The threat to Morocco’s Fes from tourism surge
The tall, cedarwood door is slightly ajar, allowing visitors a quick look into an entrance to one of the most historic and beautiful buildings in the Islamic world.
The Qarawiyyin Library, in the heart of the teeming medina in the Moroccan city of Fes, is one of the oldest in existence. Its stacks and shelves of precious manuscripts include a ninth-century Quran, written on camel skin in elaborate Kufic script – the oldest form of Arabic calligraphy.
Outside, an elderly man bobs along on his donkey as a coppersmith hammers a giant cauldron for wedding feasts into shape.
Morocco is enjoying a tourist boom. According to official figures, more than 11 million people visited in 2017, a 10 percent rise over the previous year. There has been particularly strong growth in the number of tourists from China, bolstered by the recent dropping of visa regulations.
A substantial portion of Morocco’s population still lives below the poverty line, and unemployment is a big issue, particularly for young people. Tourism forms a vital part of government revenues and provides jobs, but coping with an ever-increasing influx of visitors is not always easy.
Authorities in several popular tourist centres in Europe, most notably Venice and Barcelona, are facing growing local resentment about tourist crowds and the way visitors raise local prices. Restrictions limiting tourist numbers are being considered.
Others worry that industries like the medina’s famous tanneries, and its cloth and artisan textile dyeing workshops, could gradually disappear as cheap imports take over
For years, archaeologists and conservationists have warned about the impact of tourism on the Egyptian pyramids – particularly about the way the delicate wall paintings within the structures can be damaged by the sweat and humidity from human bodies.
Until recently, Fes, with its teeming alleyways that run through the medina like pulsing veins in a body, was not on the main tourist route; visitors to Morocco tended to head for Marrakech and Casablanca, places known for their more freewheeling, less conservative lifestyles.
But now, with a new airport open, tourists are flocking to Fes. Traders in the city, which was founded in the eighth century, have never had it so good.
Engineer and architect Aziza Chaouni, a Fes native educated mainly in the United States, spends a third of the year working on projects in her native city and the rest of the time in Canada, where she is an associate professor at the University of Toronto’s John H Daniels Faculty of Architecture, Landscape and Design.
Several years ago, Chaouni – whose great-grandfather travelled by donkey from his village to study at Qarawiyyin University in the 19th century – began a project to rehabilitate the river that runs through the heart of the medina, curbing pollution and diverting drainage waters that threatened ancient buildings, including the university library.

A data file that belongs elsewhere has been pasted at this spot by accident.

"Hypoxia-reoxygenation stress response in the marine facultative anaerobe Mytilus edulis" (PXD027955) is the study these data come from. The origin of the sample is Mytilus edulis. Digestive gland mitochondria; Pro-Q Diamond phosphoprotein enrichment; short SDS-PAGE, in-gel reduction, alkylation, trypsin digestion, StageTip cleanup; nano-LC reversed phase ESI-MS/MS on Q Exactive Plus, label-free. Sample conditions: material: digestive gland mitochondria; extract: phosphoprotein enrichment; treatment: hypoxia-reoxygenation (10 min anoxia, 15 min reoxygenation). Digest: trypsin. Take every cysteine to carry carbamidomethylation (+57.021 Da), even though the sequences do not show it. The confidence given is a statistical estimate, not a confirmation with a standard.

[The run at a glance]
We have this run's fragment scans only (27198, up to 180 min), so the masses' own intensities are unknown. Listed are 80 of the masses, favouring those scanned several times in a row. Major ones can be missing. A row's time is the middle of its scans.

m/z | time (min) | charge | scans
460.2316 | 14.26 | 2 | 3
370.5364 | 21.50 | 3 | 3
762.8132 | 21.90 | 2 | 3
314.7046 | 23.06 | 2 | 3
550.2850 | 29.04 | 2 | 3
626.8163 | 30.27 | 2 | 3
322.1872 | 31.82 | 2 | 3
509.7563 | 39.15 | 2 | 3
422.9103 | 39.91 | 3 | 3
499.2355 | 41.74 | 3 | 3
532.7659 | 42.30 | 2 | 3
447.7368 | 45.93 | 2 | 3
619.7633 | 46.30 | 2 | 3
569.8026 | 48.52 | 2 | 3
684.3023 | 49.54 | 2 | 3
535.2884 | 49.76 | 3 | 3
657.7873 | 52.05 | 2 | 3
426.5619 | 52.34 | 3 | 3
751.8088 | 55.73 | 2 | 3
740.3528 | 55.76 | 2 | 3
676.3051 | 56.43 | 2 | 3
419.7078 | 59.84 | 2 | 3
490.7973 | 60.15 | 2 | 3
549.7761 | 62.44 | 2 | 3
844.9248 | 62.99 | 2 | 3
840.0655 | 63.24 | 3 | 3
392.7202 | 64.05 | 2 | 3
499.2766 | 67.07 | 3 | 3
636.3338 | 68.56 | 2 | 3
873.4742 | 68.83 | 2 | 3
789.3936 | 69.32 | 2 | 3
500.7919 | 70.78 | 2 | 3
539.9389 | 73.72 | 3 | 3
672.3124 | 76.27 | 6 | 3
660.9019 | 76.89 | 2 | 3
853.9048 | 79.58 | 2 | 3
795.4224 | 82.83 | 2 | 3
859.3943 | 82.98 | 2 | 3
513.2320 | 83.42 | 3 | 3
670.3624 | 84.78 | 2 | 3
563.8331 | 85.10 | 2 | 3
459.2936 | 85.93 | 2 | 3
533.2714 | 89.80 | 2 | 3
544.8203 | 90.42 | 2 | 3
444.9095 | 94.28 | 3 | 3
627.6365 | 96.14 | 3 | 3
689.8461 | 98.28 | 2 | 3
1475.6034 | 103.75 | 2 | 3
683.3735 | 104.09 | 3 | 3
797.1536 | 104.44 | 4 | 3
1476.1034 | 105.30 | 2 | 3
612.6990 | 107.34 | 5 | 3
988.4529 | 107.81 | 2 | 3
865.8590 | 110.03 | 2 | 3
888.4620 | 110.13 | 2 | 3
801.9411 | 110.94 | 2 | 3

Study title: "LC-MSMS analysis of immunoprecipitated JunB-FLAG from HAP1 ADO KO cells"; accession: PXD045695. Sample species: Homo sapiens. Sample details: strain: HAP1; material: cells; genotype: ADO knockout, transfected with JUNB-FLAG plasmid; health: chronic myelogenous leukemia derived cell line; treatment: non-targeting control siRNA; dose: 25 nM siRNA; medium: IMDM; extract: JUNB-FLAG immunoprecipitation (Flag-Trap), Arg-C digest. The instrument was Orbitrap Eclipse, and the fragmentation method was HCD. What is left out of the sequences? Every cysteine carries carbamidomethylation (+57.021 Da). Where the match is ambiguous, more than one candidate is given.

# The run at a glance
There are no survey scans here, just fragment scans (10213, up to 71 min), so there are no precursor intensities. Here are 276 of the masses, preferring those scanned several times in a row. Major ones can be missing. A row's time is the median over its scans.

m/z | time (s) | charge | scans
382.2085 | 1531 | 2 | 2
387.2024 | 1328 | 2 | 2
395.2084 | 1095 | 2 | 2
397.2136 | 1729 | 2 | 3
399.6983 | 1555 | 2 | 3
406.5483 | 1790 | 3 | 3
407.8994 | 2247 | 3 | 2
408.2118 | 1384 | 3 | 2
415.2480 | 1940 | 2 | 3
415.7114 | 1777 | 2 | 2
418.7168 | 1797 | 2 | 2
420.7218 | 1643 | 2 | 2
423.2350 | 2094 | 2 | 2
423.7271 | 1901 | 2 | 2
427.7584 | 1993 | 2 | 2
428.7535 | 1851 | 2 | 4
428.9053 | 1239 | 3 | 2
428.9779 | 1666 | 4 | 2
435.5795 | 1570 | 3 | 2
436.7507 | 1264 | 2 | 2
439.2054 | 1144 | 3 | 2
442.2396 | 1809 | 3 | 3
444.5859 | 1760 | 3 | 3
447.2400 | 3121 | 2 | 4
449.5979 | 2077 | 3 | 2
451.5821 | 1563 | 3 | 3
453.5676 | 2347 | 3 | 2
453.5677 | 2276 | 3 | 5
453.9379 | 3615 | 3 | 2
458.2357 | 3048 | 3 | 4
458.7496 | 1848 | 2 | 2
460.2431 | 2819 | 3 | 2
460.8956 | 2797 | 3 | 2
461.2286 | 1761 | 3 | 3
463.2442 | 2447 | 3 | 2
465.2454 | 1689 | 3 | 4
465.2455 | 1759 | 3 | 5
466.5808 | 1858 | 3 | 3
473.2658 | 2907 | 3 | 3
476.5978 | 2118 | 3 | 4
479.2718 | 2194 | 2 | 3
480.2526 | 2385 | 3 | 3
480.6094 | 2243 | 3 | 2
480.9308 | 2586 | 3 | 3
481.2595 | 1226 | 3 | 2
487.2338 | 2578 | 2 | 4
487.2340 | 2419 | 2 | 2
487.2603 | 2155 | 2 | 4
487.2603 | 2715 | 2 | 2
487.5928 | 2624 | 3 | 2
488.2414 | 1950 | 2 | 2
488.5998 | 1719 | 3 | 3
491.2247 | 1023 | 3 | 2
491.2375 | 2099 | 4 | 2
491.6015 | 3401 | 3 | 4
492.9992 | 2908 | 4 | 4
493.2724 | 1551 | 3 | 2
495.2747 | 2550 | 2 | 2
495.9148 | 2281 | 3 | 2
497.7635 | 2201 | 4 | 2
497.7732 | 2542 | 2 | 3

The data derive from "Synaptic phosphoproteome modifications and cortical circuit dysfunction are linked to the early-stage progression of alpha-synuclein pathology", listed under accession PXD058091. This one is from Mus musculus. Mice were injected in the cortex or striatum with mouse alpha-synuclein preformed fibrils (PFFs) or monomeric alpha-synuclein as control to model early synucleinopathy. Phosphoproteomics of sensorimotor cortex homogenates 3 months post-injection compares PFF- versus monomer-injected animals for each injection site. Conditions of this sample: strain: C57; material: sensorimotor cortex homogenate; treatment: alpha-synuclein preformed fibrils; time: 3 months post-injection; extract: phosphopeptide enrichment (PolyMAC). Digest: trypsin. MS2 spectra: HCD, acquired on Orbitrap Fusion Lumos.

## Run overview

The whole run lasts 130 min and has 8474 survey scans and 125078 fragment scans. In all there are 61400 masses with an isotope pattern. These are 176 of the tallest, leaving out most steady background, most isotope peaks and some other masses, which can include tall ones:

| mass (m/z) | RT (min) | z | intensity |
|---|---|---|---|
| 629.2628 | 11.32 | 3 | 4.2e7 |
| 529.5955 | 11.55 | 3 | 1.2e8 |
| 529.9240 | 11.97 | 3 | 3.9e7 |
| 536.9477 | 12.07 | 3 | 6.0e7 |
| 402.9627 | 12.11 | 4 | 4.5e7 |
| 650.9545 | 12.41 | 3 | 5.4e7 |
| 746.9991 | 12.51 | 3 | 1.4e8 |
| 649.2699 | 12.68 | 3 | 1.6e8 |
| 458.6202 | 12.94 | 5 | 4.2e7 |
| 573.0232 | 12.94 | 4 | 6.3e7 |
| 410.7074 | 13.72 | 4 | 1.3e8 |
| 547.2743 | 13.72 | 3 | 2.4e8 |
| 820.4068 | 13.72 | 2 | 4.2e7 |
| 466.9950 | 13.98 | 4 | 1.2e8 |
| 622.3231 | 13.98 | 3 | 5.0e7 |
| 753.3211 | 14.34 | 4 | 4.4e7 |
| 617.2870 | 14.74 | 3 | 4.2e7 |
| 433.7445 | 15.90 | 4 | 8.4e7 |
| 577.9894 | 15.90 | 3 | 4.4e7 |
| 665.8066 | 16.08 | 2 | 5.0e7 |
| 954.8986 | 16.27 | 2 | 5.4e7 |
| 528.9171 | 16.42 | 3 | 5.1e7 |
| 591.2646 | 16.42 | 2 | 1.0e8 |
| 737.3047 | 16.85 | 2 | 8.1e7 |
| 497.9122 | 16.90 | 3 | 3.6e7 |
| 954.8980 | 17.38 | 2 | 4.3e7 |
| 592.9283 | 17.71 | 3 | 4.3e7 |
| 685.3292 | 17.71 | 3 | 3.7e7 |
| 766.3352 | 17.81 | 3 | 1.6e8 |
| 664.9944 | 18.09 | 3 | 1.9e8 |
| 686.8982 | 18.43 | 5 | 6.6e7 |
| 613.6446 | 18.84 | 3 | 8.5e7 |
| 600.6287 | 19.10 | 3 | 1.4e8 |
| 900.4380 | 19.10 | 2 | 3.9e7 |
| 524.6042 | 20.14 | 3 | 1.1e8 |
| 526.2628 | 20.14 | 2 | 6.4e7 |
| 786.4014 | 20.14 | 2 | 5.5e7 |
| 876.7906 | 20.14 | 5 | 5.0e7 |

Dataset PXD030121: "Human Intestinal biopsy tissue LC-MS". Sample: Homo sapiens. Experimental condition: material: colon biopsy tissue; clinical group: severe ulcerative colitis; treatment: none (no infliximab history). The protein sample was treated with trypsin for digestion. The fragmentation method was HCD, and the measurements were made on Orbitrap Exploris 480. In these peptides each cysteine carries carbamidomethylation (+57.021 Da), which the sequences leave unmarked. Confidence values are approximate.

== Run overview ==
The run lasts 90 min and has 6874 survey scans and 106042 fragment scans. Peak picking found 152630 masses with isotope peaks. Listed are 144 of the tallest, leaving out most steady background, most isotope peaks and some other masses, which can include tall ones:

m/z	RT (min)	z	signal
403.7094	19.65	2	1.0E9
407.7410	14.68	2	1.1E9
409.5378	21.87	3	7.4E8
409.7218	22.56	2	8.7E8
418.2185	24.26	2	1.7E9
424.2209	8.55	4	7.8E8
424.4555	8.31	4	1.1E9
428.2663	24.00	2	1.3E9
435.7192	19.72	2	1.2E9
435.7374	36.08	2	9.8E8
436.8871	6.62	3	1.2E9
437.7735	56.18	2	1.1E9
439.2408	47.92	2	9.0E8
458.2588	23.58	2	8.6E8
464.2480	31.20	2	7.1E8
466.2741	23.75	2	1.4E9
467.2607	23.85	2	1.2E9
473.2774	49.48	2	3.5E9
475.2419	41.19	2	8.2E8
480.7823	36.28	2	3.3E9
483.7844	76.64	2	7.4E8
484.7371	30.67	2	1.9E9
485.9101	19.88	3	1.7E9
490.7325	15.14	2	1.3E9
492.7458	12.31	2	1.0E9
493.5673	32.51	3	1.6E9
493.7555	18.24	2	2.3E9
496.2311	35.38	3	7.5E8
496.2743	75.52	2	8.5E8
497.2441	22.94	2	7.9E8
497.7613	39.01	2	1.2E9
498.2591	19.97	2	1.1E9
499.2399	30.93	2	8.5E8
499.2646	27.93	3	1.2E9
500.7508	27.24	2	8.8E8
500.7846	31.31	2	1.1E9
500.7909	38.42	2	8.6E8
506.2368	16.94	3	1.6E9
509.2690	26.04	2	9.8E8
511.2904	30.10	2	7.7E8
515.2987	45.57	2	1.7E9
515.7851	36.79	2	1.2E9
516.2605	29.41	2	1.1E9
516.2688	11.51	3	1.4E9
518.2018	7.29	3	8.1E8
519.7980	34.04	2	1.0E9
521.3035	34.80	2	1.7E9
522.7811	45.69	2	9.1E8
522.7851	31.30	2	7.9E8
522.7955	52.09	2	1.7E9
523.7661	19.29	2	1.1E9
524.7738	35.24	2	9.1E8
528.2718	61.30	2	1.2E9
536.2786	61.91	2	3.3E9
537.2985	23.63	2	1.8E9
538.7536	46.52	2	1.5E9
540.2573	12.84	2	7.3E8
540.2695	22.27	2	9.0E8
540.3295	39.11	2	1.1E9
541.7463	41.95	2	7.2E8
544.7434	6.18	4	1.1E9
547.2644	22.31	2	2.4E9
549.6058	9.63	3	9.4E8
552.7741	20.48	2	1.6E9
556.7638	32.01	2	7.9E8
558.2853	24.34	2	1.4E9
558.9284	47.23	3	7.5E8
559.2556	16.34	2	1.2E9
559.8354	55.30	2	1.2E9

Shopping and getting lost are part of the medina experience (Kieran Cooke/MEE)
In 2012, the Moroccan Ministry of Culture asked Chaouni’s architecture firm to undertake the restoration of the Qarawiyyin Library.
“From the beginning, I wanted to make the library part of what is still very much a living medina … The library is such a magnificent, magical building, full of treasures. The challenge now is to make it accessible to everyone, both locals and tourists,” Chaouni said.
At the same time, some are worried that an influx of tourists will threaten the medina’s character. One trader said that foreign-made goods and trinkets, such as watches and sunglasses, were already taking over some stalls. Others worry that industries like the medina’s famous tanneries, and its cloth and artisan textile dyeing workshops, could gradually disappear as cheap imports take over.
‘The medina is a living organism’
Authorities are also concerned about the impact of tourist numbers on buildings such as the library and university complex. Control of the library recently passed from the culture ministry to the religious affairs ministry. Plans to open the Qarawiyyin Library to the public last year have been postponed.
Chaouni, who is also involved in restoring the modernist Sidi Harazem thermal baths outside Fes, believes the library should be part of what is a dynamic, always evolving medina.
“The great danger with tourism is not so much the number of people involved, but the way it often wants to freeze areas, to make them into a sort of Disneyland,” she said. “The medina is a living organism, which has always been transforming and adapting.”
The Fes medina has about 10,000 streets that interlace over an area of around 300 hectares. It’s a bewildering labyrinth, where it is normal for visitors to become hopelessly lost. Tens of thousands of people live within the medina’s walls, where no vehicles can enter; instead, horses and donkeys do all the fetching and carrying work.
Adapting for the future
To appreciate the density of this city within a city, you can gaze out from atop one of the flat roof terraces at the numerous mosque minarets, and the satellite dishes that sprout from the flat roofs like mushrooms on a wet forest floor.
“The medina is a model for a sustainable city,” Chaouni said. “If you look at other medinas, in Marrakech particularly, the vitality has been sucked from the place. Locals have been pushed out by a real estate boom. Tourist-type shops have taken over.
“Fes and its medina is different – it is resilient. I’m confident it can adjust itself to the 21st century and all the challenges that involves.”
– Kieran Cooke is a former foreign correspondent for the BBC and the Financial Times, and continues to contribute to the BBC as well as international newspapers and radio networks.
The views expressed in this article belong to the author and do not necessarily reflect the editorial policy of Middle East Eye.
Photo: Tourists from China are flocking into Fes (Kieran Cooke/MEE)